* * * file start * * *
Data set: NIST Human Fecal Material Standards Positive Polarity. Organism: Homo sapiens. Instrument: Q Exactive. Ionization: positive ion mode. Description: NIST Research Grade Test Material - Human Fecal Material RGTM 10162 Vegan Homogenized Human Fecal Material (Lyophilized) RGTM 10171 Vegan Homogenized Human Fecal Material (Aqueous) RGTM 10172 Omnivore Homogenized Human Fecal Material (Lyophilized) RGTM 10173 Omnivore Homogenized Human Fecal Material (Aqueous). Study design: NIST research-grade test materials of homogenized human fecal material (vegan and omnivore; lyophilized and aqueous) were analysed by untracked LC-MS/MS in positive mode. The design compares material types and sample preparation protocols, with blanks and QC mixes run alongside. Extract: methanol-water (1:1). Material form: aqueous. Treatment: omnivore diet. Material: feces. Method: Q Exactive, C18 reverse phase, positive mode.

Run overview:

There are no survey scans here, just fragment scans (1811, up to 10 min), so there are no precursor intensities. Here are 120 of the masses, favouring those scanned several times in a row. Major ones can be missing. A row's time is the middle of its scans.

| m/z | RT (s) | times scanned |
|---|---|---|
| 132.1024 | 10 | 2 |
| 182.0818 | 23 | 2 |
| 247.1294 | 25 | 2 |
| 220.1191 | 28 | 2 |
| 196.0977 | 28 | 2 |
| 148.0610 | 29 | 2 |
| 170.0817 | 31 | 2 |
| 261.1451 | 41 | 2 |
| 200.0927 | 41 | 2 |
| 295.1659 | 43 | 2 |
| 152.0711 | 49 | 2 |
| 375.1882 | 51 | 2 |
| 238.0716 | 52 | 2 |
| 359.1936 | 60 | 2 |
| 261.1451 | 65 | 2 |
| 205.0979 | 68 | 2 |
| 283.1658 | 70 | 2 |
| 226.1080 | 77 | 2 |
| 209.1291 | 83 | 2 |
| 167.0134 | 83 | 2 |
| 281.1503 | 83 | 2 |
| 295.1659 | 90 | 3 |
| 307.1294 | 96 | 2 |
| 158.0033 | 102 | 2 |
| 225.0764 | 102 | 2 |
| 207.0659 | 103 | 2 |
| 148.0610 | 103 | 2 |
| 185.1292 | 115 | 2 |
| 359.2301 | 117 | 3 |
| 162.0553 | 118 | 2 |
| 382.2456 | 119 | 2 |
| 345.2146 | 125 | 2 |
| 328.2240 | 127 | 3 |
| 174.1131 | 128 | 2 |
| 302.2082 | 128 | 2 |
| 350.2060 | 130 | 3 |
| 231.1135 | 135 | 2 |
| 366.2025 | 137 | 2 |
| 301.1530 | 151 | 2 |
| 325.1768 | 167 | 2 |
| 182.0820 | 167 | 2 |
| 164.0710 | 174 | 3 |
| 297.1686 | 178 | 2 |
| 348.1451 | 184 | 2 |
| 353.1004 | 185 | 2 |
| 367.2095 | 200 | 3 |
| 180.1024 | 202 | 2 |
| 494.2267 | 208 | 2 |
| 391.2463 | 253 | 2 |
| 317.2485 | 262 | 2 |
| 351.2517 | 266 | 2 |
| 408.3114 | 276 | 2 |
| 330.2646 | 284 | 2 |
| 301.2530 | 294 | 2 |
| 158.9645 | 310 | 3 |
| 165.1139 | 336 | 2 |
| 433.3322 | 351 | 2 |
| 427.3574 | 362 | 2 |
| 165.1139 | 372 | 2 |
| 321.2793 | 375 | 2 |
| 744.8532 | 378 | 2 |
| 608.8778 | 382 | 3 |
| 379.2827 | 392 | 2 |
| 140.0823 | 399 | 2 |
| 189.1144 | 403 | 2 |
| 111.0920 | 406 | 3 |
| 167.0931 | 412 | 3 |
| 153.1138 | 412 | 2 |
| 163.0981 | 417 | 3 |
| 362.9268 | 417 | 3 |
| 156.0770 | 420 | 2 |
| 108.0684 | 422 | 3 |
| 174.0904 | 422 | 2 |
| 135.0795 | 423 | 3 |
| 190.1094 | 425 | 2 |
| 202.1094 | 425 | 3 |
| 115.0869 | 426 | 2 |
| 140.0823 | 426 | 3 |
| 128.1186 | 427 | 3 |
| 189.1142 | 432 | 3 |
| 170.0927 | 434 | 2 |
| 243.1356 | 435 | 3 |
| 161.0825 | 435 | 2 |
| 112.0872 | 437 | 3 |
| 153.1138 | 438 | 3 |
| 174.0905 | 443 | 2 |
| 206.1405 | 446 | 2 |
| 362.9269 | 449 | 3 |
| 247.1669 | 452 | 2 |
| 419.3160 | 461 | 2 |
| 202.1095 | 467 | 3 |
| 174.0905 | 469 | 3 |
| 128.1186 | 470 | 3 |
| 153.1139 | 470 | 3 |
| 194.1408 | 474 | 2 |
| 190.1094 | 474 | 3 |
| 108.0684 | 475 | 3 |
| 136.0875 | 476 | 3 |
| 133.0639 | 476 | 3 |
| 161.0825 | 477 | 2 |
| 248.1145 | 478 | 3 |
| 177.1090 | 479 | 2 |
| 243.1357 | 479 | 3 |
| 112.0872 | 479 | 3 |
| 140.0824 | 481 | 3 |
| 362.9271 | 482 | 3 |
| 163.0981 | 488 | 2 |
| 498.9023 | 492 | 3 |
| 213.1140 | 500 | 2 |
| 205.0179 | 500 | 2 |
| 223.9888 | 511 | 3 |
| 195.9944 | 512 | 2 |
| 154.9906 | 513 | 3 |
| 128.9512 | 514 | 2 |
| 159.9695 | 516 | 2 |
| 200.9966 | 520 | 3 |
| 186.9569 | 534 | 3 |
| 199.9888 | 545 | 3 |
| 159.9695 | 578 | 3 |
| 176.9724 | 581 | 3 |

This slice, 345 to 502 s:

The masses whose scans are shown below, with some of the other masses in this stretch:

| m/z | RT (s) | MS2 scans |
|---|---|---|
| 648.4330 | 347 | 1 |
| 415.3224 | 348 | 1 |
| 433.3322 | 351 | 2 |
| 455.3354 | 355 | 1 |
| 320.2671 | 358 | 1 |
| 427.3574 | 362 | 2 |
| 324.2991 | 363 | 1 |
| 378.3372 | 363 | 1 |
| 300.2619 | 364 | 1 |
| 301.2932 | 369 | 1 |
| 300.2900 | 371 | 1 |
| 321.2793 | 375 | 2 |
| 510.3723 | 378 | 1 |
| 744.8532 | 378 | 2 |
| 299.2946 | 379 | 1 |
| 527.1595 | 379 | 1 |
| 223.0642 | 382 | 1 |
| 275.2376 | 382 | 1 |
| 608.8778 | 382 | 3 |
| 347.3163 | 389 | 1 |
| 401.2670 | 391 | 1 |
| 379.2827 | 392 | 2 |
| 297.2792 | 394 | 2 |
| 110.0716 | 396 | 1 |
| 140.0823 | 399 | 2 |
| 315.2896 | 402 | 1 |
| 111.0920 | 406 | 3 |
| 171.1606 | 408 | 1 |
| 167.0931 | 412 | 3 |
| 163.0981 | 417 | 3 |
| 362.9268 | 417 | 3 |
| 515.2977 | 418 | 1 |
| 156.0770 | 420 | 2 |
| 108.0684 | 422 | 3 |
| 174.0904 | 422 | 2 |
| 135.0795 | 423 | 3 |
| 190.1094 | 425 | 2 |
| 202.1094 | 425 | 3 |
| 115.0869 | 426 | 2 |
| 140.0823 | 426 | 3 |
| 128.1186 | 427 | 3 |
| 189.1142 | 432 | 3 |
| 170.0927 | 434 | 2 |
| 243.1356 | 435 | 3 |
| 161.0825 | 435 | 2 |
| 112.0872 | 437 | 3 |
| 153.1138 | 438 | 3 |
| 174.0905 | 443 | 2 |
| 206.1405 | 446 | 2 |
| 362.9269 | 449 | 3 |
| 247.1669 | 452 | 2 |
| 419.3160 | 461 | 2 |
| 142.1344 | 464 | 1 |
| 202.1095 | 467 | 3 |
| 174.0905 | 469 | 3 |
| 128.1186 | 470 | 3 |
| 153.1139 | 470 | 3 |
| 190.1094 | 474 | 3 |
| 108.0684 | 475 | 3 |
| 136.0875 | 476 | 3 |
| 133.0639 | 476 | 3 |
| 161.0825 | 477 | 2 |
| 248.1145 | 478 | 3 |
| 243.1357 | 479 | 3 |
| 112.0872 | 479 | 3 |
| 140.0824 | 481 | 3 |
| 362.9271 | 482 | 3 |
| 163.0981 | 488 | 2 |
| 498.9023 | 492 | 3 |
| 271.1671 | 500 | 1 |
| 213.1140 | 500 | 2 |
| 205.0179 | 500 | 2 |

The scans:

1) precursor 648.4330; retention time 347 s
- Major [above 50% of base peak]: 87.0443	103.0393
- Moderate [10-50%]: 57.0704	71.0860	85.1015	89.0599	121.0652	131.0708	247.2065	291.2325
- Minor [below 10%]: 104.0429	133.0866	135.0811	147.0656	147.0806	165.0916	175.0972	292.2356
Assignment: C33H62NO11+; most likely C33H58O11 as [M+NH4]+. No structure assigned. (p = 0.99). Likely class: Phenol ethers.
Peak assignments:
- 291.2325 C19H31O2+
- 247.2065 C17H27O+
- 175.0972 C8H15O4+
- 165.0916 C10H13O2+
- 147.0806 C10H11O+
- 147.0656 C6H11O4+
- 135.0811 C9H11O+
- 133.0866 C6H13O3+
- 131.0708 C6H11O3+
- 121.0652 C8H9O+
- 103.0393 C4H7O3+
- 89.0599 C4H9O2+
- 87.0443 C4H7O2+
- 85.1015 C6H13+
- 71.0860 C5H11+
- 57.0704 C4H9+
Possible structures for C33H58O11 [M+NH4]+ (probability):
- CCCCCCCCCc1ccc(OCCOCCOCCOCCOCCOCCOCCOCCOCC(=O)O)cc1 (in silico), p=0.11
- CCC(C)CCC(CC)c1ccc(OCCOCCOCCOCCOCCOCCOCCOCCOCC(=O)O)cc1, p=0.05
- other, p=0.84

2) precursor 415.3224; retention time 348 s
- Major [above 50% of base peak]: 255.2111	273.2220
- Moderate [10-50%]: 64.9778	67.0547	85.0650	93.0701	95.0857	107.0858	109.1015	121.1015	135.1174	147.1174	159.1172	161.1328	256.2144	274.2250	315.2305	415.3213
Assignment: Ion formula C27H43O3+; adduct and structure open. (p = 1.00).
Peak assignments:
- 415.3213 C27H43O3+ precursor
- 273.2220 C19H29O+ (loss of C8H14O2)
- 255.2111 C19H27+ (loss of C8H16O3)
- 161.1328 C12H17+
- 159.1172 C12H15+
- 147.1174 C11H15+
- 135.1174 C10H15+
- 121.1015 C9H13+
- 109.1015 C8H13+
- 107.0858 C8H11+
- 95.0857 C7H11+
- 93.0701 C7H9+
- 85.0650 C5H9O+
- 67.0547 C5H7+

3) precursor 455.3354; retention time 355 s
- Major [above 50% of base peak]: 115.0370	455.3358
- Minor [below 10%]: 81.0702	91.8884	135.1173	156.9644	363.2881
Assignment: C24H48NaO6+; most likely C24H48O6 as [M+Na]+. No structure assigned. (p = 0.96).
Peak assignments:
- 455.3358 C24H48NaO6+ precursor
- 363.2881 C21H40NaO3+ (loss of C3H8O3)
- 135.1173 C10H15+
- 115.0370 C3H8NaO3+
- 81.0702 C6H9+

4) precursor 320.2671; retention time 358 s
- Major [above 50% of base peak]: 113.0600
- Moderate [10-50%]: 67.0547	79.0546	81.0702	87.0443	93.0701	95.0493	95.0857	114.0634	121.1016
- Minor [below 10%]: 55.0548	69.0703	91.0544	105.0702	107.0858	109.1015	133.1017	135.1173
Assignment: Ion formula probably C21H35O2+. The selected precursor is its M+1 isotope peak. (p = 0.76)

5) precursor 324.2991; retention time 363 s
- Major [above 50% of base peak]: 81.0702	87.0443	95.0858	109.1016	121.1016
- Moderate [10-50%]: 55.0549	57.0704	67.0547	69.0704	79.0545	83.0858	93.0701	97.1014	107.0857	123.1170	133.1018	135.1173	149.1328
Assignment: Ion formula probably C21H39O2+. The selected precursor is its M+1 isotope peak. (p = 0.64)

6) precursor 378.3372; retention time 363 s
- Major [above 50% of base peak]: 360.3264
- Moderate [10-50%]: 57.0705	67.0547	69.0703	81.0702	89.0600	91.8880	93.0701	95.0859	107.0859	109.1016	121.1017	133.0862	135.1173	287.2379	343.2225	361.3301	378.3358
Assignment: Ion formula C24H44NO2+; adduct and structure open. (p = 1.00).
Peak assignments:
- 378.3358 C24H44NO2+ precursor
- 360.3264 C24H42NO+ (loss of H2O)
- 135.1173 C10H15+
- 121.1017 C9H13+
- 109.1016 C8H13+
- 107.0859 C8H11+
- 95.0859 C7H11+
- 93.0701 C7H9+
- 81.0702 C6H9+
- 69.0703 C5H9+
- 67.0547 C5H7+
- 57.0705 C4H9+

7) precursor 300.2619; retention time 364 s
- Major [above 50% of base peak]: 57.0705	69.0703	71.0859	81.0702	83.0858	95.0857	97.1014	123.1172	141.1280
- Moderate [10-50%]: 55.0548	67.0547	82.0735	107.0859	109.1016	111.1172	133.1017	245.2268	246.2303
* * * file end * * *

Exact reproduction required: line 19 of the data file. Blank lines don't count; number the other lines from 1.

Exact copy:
| 359.1936 | 60 | 2 |